I have recently discovered a trove of obscure Mars candy bar boxes. Apparently the new Coconut M&Ms are not the first time Mars has ventured into Mounds territory (I am convinced the new coconut M&Ms are a response to the Hershey Mounds Pieces). Too bad they gave up on this particular Mars confection long ago. It would have been included in True Confections. I like the name a lot, and it lends itself to marketing campaigns. Ping me!

Tuesday, March 9, 2010

Hot Chocolate

As Alice Ziplinsky notes in True Confections, the brand and image connection between comforting foods and jolly black people is an old and and persistent one, especially in France. Here's another example I had not heard of before now, "Negrocao," a portmanteau brand name presumably consisting of Negro + cacao. The word "Negronoir" is also made up, sort of blackblack. Love the cup and saucer hat. Note the white-bearded Caucasian gent (he looks like Matisse or Freud) offering a steaming cup of this product to a delighted doll-like Caucasian child.

Saturday, March 6, 2010

Generic Racist Candy Name

Here's a vintage candy box showing an instance when there was so little imagination devoted to producing a candy with this familiar, racist marketing strategy that a generic name sufficed. Alice Ziplinsky would have talked about this one too, for sure, and probably would have given points to Eli for his misguided creativity and more subtle approach. Yet another candy invoking the weirdly persistent white culture's condescending caricature of the Negro? How shall we at Heide's* Candy Company distinguish it? Let's call about Black Kids! Why not?

*Further exploration reveals that Heide's Candy Company was founded in New York in 1869 by Henry Heide, who died in 1931. He was succeeded by his son Andrew, who retired in 1992, and it was his son, Philip Heide, who was to follow the usual pattern of family businesses in the third or fourth generation, and sell out to a large corporation. He sold to Hershey in 1995. But then Farley’s & Sathers Candy Co. Inc. (a hugely complex corporate entity with a convoluted history intertwined with Kraft, Hershey, Nabisco, Brach's and others) acquired all the Heide brand products from Hershey in 2002.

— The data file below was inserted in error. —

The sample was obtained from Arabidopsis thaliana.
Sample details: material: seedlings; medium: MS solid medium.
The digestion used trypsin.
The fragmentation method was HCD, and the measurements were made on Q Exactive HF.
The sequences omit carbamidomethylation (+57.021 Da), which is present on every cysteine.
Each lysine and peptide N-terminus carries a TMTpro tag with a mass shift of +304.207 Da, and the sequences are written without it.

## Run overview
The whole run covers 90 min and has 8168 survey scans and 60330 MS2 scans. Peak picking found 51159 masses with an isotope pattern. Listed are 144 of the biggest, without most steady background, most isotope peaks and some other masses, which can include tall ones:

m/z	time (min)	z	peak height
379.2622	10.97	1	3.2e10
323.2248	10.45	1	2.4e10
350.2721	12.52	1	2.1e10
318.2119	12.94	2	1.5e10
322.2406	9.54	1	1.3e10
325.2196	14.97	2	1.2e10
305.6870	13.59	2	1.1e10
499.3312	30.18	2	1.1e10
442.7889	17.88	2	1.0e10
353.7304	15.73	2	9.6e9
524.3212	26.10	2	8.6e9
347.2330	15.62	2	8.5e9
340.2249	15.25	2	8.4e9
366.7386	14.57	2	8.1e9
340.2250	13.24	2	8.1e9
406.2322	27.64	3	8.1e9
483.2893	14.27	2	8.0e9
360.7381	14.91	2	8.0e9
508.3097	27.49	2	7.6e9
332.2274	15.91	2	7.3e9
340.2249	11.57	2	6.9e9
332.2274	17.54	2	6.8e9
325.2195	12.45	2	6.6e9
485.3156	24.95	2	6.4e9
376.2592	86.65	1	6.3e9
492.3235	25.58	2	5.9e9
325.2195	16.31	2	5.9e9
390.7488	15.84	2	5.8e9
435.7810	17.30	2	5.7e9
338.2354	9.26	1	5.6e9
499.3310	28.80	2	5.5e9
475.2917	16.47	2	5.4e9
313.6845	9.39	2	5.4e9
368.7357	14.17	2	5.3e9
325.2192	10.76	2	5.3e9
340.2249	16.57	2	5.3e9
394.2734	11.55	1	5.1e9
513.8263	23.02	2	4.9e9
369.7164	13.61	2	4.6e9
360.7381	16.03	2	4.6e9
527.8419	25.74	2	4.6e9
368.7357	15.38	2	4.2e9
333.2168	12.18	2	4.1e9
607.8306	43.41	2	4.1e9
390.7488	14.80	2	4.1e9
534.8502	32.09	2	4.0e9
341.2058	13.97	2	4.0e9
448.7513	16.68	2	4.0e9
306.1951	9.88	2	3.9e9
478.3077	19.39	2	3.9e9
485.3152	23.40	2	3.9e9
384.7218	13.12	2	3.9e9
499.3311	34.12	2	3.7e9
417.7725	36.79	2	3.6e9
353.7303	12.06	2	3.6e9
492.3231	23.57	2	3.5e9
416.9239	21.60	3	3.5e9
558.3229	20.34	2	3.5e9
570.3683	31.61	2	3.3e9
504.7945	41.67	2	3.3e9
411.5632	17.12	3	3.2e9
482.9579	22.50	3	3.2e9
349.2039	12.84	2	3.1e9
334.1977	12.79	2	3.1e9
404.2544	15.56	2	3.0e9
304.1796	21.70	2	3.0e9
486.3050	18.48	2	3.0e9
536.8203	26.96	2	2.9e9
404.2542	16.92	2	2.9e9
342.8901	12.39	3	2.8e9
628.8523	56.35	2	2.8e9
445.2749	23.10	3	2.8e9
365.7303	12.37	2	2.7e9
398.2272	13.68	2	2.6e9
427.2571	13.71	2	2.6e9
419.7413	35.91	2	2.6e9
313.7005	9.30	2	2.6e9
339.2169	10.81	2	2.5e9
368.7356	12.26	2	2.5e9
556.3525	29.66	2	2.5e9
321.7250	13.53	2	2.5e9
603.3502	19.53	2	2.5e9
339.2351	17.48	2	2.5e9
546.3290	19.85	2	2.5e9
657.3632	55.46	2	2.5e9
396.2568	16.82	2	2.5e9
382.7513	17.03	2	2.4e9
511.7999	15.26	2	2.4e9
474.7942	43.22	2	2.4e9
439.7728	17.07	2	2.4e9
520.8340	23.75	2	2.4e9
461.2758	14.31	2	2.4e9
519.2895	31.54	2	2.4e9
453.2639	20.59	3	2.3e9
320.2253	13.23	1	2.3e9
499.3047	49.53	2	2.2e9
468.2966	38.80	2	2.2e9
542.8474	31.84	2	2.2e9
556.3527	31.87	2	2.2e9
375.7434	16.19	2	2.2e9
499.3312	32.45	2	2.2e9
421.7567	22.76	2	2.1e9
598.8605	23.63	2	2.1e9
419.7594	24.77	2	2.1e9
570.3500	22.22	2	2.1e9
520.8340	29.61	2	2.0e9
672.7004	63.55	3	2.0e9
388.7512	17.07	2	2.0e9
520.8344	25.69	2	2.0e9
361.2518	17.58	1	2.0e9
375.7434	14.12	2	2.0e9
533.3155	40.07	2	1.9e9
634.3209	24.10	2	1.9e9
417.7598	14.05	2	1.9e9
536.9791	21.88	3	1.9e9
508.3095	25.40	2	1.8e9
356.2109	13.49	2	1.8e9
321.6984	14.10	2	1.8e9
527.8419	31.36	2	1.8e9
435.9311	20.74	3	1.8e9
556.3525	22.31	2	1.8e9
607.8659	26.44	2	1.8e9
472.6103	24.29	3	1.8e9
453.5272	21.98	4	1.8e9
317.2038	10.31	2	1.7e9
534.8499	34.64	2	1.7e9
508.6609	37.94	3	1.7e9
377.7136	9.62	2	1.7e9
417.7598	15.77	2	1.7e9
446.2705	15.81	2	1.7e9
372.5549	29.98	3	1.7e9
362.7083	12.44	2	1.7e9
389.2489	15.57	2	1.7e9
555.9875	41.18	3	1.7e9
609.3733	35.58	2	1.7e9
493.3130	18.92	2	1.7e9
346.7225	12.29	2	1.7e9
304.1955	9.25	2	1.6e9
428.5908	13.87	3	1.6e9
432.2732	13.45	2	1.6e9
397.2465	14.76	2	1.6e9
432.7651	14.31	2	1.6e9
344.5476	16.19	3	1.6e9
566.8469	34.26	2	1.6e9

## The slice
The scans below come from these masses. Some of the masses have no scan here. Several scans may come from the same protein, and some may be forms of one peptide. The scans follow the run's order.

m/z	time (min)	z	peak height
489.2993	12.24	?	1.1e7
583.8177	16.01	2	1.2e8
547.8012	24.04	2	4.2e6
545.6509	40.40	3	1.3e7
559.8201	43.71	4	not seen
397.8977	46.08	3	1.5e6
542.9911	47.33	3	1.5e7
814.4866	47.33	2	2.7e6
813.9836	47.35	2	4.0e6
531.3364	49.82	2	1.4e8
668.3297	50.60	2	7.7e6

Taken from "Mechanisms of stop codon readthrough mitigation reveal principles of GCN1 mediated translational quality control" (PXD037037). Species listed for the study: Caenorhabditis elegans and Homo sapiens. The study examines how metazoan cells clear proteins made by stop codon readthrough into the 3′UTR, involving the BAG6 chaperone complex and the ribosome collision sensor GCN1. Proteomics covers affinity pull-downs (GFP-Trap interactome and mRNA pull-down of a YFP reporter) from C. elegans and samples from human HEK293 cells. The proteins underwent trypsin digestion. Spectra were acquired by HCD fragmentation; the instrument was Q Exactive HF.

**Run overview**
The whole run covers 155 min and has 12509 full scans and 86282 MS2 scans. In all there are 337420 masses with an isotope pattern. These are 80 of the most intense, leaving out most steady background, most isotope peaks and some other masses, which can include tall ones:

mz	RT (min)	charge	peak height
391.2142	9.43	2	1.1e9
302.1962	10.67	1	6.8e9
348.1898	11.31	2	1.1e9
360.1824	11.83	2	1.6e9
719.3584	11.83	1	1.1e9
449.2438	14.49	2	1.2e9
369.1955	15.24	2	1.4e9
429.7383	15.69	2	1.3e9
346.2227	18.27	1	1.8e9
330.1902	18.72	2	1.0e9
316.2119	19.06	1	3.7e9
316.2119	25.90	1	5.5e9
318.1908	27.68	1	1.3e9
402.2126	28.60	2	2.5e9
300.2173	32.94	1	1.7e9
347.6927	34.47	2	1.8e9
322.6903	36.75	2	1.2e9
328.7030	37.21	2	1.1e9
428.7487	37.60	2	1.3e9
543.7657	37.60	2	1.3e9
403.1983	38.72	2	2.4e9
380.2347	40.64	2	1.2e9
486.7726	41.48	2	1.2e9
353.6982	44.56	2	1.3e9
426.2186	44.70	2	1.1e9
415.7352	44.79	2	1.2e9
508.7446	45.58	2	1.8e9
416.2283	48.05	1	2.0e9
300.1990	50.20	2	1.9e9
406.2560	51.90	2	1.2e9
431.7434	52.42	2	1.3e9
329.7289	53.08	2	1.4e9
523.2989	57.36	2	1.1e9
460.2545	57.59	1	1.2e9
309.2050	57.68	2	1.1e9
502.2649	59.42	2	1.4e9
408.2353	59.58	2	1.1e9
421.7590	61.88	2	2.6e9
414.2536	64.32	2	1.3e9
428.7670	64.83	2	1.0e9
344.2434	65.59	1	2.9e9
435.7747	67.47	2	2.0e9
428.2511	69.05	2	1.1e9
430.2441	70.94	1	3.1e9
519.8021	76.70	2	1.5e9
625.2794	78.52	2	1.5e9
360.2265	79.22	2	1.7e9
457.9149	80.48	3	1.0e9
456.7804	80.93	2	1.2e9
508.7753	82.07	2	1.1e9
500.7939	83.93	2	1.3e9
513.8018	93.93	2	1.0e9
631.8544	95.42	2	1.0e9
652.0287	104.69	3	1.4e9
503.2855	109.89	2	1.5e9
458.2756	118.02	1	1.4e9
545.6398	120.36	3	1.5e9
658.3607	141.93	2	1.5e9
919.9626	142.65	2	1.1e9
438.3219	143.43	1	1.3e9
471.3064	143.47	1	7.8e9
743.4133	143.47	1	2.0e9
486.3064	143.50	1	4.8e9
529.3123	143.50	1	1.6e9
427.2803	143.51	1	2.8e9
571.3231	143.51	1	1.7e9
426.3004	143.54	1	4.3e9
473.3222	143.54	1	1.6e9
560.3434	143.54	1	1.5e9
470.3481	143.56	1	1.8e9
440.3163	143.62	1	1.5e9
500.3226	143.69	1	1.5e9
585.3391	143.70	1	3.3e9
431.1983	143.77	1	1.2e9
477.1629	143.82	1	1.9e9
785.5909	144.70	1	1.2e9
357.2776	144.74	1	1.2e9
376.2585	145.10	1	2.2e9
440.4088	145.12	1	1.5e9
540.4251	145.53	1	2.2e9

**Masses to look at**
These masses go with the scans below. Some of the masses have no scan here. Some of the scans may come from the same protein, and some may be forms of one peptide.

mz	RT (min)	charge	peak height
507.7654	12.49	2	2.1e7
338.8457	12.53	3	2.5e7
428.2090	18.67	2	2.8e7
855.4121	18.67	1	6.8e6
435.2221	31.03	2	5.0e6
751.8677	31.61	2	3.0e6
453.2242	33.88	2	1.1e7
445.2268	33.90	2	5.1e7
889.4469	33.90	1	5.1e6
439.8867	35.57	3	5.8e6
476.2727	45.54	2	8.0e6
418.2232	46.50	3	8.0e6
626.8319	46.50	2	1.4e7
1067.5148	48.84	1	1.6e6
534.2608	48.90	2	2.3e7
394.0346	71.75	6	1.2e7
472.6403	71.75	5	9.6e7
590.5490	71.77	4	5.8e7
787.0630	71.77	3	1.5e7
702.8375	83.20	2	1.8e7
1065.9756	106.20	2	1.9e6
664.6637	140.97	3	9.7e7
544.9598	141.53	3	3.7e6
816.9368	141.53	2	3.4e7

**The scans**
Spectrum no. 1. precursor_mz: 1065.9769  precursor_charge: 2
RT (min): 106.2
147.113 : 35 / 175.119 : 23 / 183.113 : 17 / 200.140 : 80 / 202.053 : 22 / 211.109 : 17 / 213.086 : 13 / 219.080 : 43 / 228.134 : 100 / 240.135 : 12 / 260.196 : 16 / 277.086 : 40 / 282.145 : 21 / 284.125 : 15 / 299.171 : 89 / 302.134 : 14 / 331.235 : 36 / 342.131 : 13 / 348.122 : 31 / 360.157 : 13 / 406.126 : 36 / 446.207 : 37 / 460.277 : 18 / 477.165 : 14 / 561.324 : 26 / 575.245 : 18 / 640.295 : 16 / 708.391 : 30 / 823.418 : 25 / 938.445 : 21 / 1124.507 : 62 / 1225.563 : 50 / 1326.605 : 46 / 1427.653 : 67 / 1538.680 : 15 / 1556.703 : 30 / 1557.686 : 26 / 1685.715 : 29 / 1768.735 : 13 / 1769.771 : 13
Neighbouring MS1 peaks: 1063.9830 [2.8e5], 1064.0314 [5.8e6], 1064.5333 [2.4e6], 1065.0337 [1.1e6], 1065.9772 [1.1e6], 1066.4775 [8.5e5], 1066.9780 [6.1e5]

You have never eaten a Colored Kid (one hopes), but have you ever consumed Gummi Bears, Jujubees, Jujyfruits, Mexican Hats, Wunderbeans, or Red Hot Dollars? Those are Heide brands, too. (Sort of like discovering you do business with the nice people who used to make Zyklon B, isn't it?) Colored Kids were artifically colored and black anise flavored. Heide also made a "mello cream candy" called Chocolate Babies. (Not to be confused with those other problematic Babies, which were smaller and more Tootsie-like in texture.)

Tuesday, March 2, 2010

Black Jack, Anyone?

The long association through much of the 20th century between candy and other comestibles and quaint depictions of black people is rich and cringey. Here, for example, we see the long lost cousin of the Clark Bar. Anything made with licorice or chocolate lent itself especially easily to this dimwitted and popular marketing strategy over the decades. Why this brand of caramels qualified for minstrel status is less clear. Over 69 years of progress? What does that mean? Caramel progress, minstrel progress, D.L. Clark Candy Company progress? In any case, if I had known of this brand I would have had Alice Ziplinsky mention it in her tirade about Negro imagery in candy and food advertising in the pages of True Confections.